That next opponent, Mackenzie Dern, is the hot prospect with the perfect record and the spotlight on her as she heads into Rio de Janeiro to face Cooper on the UFC 224 main card on May 12. The odds are against Cooper, but she likes it that way.
“She’s undefeated, she’s a rising star and I’m ready to take that away,” she said of Dern. “That could be the biggest night of my life, the most emotional and most excited I’ve ever been for a fight. So I do believe it’s going to get more exciting and emotionally better for me as the fights go on.”
In other words, it’s the perfect fight at the perfect time.
“Over a year and a half ago, I wrote down a goal and it was to be fighting for a world title in February of 2019,” Cooper said. “I just beat Angela Magana in December and I beat this rising star, I’m gonna start moving up the ladder and start facing higher level people. It doesn’t have to be February 2019, but that’s a goal I’ve had in my head, and if I keep on track, keep winning and keep progressing, I’m gonna get that. I’m someone who likes to set goals and reach them, so this is a perfect fight for me, a perfect opportunity and a perfect spot with a perfect opponent. Perfect doesn’t mean it’s easy, though, so I’m working really hard and training for the hardest fight of my life, which it will be.”
Perhaps being in the hardest fight of her life next weekend doesn’t scare Cooper. You don’t do this for more than half your life and get rattled by much. And one look at Cooper in the Octagon shows that, win or lose, she’s got that mean streak and that competitive fire that bodes well for her future success should she keep evolving. There have been losses to Aspen Ladd, Tatiana Suarez and Calvillo, but that was yesterday. Today, she’s on the right path to achieving a goal that she set when she needed it the most.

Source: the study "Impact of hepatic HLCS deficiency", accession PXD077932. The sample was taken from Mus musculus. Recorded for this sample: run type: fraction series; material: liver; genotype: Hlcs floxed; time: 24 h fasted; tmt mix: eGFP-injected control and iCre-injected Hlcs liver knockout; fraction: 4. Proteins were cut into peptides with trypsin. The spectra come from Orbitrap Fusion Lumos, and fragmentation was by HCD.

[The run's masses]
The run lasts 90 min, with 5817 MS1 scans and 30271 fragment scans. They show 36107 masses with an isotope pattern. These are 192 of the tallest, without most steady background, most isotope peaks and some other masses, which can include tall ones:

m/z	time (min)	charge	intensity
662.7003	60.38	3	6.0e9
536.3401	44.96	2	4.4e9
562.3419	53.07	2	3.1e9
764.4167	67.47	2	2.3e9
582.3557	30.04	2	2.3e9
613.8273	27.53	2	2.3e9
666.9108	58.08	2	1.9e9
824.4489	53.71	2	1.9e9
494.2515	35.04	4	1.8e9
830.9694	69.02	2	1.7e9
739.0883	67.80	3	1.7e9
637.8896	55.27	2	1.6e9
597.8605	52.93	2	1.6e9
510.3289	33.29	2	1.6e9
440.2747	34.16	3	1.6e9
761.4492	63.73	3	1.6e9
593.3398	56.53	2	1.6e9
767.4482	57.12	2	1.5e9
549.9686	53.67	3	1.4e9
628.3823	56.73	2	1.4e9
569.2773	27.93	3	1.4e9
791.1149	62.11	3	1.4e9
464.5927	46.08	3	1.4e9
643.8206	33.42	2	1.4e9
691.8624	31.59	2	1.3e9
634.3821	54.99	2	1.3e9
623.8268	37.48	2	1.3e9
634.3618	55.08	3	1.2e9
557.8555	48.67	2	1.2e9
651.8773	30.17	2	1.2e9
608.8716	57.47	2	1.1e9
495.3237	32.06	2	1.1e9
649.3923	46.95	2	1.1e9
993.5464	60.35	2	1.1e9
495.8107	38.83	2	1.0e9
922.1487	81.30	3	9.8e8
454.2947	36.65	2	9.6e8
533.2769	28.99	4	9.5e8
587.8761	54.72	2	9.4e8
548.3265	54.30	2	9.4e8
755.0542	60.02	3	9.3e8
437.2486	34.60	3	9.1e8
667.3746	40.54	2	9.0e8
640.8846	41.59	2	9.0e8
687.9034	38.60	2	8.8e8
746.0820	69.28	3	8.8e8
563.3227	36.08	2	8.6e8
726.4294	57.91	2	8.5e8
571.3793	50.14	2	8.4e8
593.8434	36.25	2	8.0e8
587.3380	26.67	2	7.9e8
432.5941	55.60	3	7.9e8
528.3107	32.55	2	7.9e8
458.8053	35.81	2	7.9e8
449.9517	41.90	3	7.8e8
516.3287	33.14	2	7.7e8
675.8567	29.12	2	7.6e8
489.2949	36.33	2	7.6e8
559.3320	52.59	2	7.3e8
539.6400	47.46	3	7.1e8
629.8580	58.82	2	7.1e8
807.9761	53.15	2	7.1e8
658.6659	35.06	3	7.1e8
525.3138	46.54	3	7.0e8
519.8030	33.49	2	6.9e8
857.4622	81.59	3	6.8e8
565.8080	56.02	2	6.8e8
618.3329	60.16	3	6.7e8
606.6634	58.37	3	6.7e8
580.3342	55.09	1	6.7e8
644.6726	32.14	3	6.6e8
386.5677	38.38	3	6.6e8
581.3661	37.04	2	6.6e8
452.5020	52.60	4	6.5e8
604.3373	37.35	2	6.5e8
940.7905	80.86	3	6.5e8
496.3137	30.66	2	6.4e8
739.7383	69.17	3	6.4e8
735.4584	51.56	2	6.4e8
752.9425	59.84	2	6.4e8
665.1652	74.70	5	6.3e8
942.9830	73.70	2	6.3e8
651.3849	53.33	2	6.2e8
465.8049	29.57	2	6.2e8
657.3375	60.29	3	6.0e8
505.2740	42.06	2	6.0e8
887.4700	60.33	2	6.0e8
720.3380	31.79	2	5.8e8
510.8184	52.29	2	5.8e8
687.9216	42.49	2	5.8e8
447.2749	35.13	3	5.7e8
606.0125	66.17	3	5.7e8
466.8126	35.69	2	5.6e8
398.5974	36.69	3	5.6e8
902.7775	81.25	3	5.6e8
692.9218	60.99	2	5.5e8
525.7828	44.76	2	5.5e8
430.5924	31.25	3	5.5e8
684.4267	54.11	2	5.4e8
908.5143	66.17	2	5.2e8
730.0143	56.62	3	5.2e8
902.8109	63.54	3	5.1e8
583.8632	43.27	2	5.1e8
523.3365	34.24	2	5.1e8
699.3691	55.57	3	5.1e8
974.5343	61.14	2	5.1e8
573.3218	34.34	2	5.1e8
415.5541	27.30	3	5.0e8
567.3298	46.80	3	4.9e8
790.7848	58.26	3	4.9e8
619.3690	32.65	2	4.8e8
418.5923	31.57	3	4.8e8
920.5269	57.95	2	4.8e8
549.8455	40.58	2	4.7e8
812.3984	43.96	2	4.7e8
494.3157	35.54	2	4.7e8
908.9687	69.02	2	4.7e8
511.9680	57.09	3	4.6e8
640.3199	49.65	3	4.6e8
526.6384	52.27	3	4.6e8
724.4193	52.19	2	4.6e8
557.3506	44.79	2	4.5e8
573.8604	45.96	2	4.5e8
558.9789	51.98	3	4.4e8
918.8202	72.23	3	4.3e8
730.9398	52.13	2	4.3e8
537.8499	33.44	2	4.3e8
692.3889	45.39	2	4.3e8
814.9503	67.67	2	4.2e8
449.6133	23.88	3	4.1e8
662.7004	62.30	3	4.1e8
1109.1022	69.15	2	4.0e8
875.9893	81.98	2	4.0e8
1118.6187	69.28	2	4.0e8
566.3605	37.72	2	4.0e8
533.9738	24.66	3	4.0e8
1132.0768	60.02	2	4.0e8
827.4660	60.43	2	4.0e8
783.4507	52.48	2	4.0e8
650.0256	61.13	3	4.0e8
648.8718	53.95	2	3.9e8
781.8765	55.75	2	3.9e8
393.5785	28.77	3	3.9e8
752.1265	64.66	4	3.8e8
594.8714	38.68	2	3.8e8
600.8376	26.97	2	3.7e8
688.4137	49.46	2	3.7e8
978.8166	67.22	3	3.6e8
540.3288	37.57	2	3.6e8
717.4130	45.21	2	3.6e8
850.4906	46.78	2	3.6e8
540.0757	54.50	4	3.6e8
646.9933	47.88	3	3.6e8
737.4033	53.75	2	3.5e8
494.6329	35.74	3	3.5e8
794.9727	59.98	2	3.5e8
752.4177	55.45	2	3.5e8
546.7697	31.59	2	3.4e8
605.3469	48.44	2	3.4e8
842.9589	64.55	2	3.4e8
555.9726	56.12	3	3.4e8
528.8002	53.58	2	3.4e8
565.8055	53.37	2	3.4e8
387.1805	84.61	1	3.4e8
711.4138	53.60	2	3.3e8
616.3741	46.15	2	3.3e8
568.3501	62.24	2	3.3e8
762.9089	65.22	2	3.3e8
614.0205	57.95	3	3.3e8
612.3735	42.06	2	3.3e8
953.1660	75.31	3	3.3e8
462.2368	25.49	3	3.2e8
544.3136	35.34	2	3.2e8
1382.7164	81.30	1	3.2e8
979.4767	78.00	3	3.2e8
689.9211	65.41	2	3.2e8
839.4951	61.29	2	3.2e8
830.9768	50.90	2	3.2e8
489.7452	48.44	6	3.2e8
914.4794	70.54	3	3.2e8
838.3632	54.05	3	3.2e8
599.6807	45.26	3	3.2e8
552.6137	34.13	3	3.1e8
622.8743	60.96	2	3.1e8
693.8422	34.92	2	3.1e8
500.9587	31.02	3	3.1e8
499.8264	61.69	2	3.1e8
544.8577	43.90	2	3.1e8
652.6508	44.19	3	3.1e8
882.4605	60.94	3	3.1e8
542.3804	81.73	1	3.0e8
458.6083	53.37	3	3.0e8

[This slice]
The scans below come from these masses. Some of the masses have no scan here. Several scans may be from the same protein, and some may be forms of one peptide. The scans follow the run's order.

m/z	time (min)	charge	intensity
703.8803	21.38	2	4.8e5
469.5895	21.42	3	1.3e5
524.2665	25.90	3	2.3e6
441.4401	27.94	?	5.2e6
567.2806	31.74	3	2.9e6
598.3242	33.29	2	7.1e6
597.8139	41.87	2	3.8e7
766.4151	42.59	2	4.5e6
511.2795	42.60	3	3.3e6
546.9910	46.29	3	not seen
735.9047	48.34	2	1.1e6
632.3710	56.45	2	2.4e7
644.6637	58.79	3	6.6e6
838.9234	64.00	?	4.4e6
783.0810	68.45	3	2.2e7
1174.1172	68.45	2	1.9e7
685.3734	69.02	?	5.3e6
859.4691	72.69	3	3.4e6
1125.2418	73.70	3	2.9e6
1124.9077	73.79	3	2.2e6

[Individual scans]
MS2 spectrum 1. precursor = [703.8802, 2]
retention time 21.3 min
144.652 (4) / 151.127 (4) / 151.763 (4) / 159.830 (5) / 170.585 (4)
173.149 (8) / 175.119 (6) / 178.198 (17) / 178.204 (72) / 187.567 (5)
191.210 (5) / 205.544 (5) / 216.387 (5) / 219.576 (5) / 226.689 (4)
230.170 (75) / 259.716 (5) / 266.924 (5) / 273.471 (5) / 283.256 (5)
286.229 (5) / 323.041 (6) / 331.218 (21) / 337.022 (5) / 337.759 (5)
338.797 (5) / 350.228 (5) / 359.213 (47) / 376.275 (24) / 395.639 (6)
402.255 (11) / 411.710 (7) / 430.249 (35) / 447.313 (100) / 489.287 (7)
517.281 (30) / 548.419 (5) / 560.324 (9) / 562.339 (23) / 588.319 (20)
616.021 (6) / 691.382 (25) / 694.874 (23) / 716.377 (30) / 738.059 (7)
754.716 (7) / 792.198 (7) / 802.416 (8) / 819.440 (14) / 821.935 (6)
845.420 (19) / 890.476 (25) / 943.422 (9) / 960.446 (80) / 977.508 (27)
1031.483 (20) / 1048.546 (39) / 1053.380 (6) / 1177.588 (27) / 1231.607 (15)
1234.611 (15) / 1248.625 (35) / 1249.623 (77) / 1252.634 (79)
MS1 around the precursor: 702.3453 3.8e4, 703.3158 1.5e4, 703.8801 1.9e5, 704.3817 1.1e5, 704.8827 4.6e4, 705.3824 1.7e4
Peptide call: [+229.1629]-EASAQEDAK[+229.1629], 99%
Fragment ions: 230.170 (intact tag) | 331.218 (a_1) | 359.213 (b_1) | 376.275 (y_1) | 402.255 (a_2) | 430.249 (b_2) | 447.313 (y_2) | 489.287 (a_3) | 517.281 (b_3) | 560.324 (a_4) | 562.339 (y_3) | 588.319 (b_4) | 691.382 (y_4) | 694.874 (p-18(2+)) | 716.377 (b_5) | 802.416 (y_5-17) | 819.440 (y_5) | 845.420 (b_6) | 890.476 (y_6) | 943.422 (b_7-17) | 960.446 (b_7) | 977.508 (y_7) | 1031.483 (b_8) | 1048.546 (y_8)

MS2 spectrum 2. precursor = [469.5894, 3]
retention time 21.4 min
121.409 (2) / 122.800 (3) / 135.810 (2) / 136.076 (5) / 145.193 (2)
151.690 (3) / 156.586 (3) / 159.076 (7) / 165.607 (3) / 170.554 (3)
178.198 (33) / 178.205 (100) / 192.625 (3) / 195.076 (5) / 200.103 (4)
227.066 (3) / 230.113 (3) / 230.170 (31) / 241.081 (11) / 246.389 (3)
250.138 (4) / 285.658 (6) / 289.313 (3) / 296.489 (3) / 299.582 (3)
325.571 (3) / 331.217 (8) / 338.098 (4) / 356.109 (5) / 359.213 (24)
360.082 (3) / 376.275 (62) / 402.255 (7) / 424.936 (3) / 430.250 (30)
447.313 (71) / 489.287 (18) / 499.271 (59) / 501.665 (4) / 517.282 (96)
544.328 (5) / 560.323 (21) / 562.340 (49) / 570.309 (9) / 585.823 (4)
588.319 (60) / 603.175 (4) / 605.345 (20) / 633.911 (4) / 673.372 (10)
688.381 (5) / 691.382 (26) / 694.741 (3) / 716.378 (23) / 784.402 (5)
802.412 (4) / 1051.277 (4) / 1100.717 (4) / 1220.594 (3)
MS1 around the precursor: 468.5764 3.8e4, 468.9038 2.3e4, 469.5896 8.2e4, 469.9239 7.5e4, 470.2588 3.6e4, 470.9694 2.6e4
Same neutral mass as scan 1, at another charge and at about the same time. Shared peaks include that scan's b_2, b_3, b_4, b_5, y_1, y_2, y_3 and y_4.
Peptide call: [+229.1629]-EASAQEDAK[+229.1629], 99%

“I started boxing at age 10 and I didn’t believe fighting could be something I could do,” Cooper said. “My dad started a business and he was successful and my mom works for him and I thought that’s just how life is. You grow up and get a job and work and make money for other people, and if you’re lucky enough you have your own business. But I went to college and I struggled because I didn’t have anything I was passionate about.
“So I sat down with my dad one day about what’s next and he gave me some options,” she continues. “And him and my stepmom were like, ‘Well, what makes you happy?’ And I told them the only time happy is when I’m in the gym and I’m training and fighting for something. So I quit college and just started training. Then I found MMA and I fell in love with it. I’m 26 years old, but I’ve never even been in a relationship that I’ve loved as much as fighting. I love the mental struggle and I love what it does to my character as a human. It’s made me such a better person. It’s humbling and satisfying.”
Well, she’s not satisfied yet. There’s a fight coming up, and while she might be the B side in Rio, she expects to leave as the A side.
“It doesn’t matter who’s across from me,” Cooper said. “Ranks, belts, records don’t matter at that point. It’s who steps into the cage, and on May 12th, a different fighter steps into the cage. I’m training the way I need to, I’m training harder every fight camp, my mind is getting stronger, my body’s getting stronger and I’m really forming into the athlete that I dreamed about years ago.”